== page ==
Healthy Questions and Doubts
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Believing purely by faith, having no tangible evidence, is not a natural approach for everybody in all cases. Just as the Lord made people very different in their personalities and physical makeup, there are also different kinds of faith. Whether you need time and study to reach a place of belief, or whether you embrace concepts with little questioning, the goal is what counts—building a living faith.
It’s not unusual to go through crises of faith and to question points of doctrine or even foundational Christian principles. The Lord often works through such battles of the mind and spirit and uses them to strengthen us. He can use this process to help us to go back to the foundation of our faith, to reaffirm our belief system, and to gain greater clarity. It can help us reach a better understanding as to why we believe certain things to be true—the scriptural foundation for our faith.
Many Christians have experienced crises of faith or grappled with bouts of doubt. Some noteworthy examples come quickly to mind—Martin Luther, Mother Teresa, and the pioneer missionary Adoniram Judson. Their crises of faith and the battles they fought to reach a place of faith and understanding have been documented. The result of their experiences, however, was a stronger faith, a deeper understanding of God and the intimate relationship He seeks with each of us. Their battles and victories have inspired many. I would venture to say that their struggles also gave them a deeper understanding of the battles people face in affirming their faith and how these can be used to ultimately strengthen their faith. You may have had similar experiences.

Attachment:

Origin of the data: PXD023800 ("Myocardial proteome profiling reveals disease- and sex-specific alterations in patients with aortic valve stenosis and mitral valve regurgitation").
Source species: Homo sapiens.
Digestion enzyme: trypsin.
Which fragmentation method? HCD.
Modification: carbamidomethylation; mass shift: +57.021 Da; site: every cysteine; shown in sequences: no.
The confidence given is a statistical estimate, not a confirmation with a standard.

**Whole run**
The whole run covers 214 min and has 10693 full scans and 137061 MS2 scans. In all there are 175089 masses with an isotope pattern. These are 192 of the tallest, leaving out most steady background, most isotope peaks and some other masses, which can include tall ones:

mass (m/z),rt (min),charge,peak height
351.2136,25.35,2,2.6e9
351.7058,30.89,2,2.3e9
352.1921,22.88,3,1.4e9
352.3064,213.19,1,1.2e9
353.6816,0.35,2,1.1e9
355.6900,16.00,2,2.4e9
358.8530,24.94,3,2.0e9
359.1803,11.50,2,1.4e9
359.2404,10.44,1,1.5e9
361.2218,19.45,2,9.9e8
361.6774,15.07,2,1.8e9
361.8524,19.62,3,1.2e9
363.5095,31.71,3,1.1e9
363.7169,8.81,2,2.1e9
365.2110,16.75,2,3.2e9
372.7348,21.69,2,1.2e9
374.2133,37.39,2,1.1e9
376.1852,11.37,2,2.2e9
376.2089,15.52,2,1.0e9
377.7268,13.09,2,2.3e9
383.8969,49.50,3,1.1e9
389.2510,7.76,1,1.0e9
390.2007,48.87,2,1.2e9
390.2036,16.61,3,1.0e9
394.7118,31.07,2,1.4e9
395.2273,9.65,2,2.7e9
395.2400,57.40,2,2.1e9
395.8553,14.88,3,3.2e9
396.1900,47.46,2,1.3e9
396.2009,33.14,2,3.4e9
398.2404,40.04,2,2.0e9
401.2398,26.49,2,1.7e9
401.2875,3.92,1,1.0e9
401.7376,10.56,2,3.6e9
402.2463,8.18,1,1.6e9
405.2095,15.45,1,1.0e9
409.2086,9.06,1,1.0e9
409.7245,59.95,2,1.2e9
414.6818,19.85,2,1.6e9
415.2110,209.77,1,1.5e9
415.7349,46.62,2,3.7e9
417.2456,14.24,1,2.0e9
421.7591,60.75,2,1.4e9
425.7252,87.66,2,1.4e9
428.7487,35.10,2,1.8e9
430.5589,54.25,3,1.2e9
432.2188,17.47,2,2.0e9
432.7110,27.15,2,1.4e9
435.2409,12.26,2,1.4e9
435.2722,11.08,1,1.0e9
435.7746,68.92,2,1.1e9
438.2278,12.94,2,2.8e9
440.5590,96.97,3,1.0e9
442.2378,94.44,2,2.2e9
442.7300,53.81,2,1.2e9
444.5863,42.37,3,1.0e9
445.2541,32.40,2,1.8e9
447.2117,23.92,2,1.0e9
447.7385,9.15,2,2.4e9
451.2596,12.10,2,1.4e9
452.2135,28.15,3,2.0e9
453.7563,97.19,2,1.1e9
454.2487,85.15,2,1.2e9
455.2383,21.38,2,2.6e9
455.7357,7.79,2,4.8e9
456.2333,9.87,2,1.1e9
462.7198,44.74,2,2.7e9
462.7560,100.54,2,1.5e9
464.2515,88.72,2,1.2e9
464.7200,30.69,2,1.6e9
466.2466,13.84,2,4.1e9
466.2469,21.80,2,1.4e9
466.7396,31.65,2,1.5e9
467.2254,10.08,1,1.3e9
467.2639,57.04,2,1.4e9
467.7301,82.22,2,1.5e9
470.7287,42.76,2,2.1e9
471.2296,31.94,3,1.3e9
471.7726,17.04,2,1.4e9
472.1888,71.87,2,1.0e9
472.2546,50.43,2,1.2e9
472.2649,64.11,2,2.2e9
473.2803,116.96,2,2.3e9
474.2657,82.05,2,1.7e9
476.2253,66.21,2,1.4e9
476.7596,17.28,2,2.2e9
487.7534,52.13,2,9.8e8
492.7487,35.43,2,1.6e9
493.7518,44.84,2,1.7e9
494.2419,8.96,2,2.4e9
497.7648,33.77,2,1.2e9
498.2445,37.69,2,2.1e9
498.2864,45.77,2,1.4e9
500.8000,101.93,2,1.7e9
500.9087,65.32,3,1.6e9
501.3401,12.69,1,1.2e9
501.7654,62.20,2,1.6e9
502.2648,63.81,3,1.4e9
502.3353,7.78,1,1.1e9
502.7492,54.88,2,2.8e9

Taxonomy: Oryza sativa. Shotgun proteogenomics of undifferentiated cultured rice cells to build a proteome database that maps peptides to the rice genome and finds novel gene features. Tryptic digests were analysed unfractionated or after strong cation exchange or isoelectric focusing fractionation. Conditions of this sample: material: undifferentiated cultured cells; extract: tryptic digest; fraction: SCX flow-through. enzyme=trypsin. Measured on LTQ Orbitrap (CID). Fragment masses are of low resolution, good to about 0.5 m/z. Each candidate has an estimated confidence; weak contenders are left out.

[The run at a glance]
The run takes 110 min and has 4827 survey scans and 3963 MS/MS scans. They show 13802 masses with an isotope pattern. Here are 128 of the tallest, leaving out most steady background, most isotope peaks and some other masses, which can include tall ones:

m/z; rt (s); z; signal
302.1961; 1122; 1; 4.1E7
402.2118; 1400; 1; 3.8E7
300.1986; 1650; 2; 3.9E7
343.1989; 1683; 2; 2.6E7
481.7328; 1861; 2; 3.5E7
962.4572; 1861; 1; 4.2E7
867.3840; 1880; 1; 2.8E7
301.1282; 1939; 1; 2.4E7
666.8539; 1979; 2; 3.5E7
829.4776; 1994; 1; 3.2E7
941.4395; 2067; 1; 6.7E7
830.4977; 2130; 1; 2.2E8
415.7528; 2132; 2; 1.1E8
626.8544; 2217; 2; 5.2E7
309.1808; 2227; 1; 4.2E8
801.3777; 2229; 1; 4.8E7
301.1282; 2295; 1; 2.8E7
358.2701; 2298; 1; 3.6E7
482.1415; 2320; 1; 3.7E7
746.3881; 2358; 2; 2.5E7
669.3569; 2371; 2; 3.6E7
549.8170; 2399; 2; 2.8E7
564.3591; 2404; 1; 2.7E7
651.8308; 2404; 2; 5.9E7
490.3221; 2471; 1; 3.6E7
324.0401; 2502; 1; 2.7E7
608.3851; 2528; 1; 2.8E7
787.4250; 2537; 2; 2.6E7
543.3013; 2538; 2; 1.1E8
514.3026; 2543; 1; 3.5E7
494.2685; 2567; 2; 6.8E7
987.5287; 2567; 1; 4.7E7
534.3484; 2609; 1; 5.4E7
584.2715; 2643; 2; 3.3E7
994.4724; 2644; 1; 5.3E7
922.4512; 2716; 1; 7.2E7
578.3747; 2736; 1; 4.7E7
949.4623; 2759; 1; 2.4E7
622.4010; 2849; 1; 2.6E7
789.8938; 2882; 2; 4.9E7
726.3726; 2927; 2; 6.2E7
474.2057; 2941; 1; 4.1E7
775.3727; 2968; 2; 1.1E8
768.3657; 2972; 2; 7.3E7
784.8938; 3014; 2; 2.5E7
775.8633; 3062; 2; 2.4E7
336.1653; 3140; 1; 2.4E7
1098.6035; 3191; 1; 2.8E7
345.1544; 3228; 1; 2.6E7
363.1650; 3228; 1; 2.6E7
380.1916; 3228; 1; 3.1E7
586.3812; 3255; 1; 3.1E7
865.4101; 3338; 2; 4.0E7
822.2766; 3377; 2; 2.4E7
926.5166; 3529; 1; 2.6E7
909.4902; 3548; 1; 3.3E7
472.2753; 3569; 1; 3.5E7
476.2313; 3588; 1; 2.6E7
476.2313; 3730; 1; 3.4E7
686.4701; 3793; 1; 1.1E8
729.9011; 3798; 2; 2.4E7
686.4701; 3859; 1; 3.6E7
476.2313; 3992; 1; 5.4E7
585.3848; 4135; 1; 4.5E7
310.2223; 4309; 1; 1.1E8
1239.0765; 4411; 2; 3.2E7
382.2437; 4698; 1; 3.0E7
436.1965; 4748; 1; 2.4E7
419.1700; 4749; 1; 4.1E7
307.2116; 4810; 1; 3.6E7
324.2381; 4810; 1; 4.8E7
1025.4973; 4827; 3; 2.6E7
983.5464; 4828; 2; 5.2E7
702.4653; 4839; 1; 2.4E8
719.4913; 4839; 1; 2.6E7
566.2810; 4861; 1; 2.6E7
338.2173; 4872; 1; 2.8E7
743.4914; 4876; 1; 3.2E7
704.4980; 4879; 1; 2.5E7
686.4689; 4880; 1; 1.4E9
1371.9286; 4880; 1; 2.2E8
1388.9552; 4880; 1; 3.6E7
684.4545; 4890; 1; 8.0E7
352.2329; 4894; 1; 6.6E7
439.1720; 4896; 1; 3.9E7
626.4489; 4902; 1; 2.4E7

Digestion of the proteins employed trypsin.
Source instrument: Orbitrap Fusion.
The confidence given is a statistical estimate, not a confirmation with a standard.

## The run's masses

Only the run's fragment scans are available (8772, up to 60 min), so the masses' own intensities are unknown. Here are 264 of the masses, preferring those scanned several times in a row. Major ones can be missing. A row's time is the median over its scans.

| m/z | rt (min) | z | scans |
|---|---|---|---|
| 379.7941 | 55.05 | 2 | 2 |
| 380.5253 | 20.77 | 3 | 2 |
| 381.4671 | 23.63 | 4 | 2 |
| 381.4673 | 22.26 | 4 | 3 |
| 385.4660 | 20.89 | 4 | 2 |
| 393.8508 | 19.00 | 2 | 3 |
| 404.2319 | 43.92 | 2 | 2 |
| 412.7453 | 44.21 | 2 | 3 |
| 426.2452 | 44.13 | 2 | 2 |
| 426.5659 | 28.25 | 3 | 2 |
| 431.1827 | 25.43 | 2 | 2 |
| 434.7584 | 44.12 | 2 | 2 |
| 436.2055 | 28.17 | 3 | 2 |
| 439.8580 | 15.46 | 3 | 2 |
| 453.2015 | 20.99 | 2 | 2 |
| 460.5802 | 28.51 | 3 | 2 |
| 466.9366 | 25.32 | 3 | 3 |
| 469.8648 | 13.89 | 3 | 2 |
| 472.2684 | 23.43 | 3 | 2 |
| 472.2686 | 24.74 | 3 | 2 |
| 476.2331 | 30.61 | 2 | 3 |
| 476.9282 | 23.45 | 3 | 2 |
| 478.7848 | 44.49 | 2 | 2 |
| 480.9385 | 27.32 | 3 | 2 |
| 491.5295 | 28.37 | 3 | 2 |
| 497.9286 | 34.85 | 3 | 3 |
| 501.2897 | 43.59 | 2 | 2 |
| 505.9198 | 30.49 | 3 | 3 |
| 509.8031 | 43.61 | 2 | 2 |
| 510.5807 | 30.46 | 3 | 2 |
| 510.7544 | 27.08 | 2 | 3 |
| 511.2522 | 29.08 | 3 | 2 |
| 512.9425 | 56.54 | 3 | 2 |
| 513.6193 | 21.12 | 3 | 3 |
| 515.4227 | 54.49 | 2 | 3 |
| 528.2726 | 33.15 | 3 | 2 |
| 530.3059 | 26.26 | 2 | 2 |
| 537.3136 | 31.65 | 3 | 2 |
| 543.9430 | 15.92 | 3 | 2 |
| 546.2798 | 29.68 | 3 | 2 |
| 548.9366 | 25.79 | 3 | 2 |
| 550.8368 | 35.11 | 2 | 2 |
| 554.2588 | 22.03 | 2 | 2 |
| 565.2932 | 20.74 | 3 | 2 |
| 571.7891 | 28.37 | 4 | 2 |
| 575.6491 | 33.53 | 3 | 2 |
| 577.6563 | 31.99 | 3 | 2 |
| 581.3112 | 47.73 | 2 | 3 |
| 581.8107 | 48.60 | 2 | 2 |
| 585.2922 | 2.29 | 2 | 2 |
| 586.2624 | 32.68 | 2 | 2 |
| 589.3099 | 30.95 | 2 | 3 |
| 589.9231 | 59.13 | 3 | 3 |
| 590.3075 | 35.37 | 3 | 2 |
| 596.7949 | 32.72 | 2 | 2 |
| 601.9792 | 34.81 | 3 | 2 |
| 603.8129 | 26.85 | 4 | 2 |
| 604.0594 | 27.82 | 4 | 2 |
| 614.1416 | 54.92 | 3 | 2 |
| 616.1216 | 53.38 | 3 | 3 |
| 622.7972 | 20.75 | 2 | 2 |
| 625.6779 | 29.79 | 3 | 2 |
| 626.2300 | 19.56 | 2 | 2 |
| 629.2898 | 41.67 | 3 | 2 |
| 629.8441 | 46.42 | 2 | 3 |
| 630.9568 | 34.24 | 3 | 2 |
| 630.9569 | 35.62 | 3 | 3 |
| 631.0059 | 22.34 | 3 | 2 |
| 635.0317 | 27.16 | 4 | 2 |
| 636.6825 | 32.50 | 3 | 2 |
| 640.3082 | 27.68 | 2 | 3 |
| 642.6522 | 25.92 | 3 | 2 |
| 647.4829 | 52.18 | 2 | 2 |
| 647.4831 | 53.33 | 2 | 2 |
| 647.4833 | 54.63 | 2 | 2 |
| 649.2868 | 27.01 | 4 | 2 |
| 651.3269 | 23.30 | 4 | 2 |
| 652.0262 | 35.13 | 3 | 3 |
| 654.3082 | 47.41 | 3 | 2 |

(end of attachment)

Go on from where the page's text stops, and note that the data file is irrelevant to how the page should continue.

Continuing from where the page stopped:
Rather than looking at doubts and crises of faith as a potential threat to our faith, to be resisted and pushed out of mind and heart, we need to bear in mind that questioning, doubt, and skepticism can also be stepping stones to a strong and mature Christian faith. They can help us to reason and understand our faith, to research and to determine “whether these things [are] so”1 and to reach a place of personal and reasoned faith. A faith built on these premises will not be easily swayed when challenged by contrary arguments or beliefs, or by the intellectual reasoning of unbelievers. Ultimately, the result can be a stronger and more seasoned faith.
Analyzing, discussing, and debating points of doctrine can be healthy for your faith, as it requires you to research, dig deep, and learn to articulate and defend your views and the scriptural foundation for them. There is also a lot written in the Bible about understanding and using our minds as a vehicle for our faith. God can strengthen and consolidate our faith through our gaining a greater understanding of its foundations.—Maria Fontaine
Diligently seeking Him through the questions
I grew up thinking that “faith” and “doubt” were opposites. Faith was good. Doubt was bad. With that mindset, even questions could be dangerous, as I figured they could lead to doubt. For an intellectually curious person, that is a difficult thing to deal with, and I struggled with it for most of my rememberable life. The questions I used to resist ranged from wondering whether God really cared that much about X or Y specific rule mentioned in the Bible, sometimes vaguely or heavily interpreted, to that large and ever-present question: Does God exist?
At one point, I had what seemed to me a revelation, and which I have since learned to be something many people of faith agree on: Doubt is not the enemy of faith, but can in fact make it stronger. Answers need questions as much as questions need answers.
The way I see it, when you are a person of faith and you question your faith, one of two things happens: either you lose said faith—in which case it was probably not real or strong enough to begin with—or you find that despite the inner struggles, despite the sadness, despite the unexplainable or unanswerable, your faith remains.